Humans will be extinct in 100 years because the planet will be uninhabitable, said the late Australian microbiologist Frank Fenner, one of the leaders in the effort to eradicate smallpox during the 1970s. He blamed overcrowding, denuded resources and climate change.
Fenner’s prediction, made in 2010, is not a sure bet, but he is correct that there is no way emissions reductions will be enough to save us from our trend toward doom. And there doesn’t seem to be any big global rush to reduce emissions, anyway. When the G7 called on Monday for all countries to reduce carbon emissions to zero in the next 85 years, the scientific reaction was unanimous: That’s far too late.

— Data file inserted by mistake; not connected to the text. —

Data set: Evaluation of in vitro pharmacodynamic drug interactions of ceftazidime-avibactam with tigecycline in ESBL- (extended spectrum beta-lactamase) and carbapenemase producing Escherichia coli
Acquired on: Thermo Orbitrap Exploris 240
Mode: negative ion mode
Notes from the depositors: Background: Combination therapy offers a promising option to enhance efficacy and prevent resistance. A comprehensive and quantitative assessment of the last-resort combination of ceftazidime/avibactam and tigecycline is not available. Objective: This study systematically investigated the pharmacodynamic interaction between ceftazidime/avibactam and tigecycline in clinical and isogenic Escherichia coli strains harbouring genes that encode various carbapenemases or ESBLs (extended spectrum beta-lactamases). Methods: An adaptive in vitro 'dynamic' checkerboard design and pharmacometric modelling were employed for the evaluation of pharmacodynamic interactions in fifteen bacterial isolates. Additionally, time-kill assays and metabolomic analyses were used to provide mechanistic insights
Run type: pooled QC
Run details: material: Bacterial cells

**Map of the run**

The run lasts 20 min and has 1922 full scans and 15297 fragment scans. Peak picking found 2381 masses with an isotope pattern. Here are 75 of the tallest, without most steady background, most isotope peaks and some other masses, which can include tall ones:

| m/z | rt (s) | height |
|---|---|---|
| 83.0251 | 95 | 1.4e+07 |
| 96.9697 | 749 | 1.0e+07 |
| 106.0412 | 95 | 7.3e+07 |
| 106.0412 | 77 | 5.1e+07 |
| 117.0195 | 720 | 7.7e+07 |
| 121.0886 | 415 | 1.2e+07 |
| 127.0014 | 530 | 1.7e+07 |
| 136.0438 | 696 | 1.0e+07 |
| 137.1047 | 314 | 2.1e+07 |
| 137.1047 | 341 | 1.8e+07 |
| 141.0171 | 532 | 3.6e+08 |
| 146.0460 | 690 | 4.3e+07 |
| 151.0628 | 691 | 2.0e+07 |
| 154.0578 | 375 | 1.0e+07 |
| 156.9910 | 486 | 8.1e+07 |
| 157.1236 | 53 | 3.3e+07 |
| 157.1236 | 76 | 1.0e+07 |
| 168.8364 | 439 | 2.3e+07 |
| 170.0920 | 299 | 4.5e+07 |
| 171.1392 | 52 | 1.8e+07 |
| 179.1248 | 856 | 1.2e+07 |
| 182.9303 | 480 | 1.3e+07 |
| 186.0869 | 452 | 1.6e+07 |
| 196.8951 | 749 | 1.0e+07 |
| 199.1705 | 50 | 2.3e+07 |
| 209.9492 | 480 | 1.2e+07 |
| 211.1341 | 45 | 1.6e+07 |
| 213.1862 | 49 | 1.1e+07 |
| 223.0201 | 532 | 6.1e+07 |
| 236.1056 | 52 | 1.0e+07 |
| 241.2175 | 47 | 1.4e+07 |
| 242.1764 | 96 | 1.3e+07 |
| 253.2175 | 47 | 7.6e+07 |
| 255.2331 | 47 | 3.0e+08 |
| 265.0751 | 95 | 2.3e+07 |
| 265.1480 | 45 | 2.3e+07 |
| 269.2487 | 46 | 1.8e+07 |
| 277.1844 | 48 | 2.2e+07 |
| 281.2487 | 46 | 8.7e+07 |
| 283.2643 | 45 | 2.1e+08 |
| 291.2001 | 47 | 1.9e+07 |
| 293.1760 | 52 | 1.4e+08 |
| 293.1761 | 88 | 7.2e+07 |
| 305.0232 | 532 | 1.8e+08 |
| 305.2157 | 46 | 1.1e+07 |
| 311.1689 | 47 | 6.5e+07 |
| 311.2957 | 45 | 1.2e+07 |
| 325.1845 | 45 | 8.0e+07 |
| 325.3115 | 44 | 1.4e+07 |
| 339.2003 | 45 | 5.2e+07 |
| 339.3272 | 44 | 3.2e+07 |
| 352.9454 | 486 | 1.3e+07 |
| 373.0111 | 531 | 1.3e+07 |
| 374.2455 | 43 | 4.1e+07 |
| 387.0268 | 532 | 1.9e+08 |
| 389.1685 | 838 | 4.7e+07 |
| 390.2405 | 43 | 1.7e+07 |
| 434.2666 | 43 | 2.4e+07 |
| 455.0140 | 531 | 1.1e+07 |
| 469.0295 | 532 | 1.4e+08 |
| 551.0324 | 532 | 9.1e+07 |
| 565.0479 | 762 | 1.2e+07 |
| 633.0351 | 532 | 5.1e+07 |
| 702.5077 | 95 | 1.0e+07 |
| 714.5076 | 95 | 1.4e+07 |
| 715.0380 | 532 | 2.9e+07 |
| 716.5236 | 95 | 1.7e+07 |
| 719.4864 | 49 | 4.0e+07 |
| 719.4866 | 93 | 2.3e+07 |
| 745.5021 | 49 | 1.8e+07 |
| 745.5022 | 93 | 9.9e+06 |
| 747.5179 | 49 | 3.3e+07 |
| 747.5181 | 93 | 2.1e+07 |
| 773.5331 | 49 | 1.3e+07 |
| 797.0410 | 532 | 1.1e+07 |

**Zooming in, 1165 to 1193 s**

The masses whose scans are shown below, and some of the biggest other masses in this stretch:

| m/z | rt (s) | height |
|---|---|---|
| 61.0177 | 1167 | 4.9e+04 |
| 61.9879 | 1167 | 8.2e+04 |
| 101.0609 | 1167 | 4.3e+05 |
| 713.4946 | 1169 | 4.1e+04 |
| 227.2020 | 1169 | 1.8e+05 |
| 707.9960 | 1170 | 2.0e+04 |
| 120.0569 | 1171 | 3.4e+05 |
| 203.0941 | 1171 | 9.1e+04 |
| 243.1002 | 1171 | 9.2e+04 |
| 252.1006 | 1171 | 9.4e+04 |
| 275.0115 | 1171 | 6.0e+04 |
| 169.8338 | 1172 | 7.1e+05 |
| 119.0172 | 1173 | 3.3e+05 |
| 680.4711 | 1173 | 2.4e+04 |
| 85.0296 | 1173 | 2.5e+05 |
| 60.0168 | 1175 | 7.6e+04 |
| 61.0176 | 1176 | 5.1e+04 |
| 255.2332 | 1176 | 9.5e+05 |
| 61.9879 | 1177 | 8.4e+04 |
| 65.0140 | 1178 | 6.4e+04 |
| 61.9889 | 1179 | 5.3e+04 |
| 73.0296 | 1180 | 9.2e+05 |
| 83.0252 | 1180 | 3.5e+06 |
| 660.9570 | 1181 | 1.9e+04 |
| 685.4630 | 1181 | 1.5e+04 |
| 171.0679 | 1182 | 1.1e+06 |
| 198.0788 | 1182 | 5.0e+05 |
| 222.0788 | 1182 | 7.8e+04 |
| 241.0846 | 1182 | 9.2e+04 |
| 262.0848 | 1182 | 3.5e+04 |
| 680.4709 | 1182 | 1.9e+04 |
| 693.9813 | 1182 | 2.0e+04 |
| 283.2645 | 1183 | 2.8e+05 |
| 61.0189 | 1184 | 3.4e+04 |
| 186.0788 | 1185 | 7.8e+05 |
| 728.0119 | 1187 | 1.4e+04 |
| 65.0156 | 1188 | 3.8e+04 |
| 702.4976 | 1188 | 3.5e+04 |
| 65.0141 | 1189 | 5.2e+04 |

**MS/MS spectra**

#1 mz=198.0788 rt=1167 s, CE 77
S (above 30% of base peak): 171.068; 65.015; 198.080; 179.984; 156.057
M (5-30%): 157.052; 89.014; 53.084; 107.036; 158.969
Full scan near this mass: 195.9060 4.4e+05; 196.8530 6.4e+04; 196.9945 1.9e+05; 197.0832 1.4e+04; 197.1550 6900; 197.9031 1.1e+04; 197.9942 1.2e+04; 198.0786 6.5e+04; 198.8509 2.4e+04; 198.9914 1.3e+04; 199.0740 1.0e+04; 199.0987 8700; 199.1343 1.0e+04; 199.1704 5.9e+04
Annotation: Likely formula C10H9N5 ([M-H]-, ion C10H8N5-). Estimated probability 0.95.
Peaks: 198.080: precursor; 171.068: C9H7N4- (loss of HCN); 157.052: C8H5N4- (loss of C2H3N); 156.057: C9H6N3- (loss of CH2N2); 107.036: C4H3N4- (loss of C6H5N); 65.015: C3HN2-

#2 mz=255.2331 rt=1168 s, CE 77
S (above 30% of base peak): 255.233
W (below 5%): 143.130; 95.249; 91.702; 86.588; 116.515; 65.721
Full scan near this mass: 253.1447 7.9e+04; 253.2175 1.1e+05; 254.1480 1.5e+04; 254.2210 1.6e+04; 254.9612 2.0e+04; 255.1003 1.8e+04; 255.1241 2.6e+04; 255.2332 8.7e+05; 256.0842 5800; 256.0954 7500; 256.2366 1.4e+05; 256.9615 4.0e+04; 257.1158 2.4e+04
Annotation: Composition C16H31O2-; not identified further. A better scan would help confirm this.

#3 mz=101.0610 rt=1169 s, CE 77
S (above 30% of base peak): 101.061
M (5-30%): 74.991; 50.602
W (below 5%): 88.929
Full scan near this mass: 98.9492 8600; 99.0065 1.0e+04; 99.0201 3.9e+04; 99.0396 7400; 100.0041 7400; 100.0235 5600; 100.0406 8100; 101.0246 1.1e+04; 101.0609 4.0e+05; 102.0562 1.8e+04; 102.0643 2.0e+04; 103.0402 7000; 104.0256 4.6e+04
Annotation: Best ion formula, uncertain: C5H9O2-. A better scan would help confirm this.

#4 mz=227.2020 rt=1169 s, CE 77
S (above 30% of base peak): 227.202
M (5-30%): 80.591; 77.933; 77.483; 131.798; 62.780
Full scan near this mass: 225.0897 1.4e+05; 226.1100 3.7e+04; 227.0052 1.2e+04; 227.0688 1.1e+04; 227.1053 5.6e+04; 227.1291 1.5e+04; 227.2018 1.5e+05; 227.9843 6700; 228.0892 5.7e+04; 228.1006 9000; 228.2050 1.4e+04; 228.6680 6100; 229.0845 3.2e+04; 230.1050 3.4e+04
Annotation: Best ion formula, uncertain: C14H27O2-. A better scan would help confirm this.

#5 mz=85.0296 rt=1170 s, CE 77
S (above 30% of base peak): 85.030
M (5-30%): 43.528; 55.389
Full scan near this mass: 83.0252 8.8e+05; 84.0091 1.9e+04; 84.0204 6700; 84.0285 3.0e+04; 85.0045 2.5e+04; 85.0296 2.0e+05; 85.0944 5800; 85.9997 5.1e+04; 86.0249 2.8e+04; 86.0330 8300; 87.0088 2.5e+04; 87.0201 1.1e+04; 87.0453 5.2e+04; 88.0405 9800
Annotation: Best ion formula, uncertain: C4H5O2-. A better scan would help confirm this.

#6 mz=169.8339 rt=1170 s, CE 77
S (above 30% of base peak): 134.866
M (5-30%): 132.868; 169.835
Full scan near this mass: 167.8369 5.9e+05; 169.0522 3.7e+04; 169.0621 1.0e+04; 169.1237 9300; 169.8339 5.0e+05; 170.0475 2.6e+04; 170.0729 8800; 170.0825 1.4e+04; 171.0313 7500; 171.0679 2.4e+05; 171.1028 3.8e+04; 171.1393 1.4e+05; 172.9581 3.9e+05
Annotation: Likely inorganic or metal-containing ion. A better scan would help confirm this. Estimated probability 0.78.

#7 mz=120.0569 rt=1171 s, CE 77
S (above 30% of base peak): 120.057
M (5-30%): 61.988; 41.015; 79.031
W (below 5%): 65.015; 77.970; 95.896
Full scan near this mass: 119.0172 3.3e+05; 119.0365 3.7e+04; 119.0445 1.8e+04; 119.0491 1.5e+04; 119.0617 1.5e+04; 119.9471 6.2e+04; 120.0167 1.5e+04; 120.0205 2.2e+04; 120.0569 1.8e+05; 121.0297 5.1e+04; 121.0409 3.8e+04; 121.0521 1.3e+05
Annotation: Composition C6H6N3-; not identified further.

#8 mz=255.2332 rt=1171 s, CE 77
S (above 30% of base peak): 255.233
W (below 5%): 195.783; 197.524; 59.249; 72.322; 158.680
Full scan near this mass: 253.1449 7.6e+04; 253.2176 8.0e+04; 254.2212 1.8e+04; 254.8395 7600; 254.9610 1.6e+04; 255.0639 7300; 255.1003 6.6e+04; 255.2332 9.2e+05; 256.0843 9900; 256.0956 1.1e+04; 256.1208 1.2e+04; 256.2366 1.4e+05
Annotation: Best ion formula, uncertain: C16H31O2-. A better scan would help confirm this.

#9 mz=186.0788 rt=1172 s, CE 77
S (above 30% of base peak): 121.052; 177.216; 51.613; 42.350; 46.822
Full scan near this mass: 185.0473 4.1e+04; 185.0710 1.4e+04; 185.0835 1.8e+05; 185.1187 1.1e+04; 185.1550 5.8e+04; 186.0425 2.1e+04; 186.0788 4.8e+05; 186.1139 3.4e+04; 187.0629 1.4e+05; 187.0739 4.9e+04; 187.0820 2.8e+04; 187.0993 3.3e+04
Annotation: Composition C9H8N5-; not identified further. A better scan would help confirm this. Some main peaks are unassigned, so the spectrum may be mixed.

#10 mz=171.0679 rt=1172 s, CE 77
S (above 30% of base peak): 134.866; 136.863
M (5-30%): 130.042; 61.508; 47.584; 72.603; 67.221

And no possible treaty that emerges from the current United Nations Framework Convention on Climate Change in Bonn, Germany, in preparation for November’s United Nations climate conference in Paris, will be sufficient…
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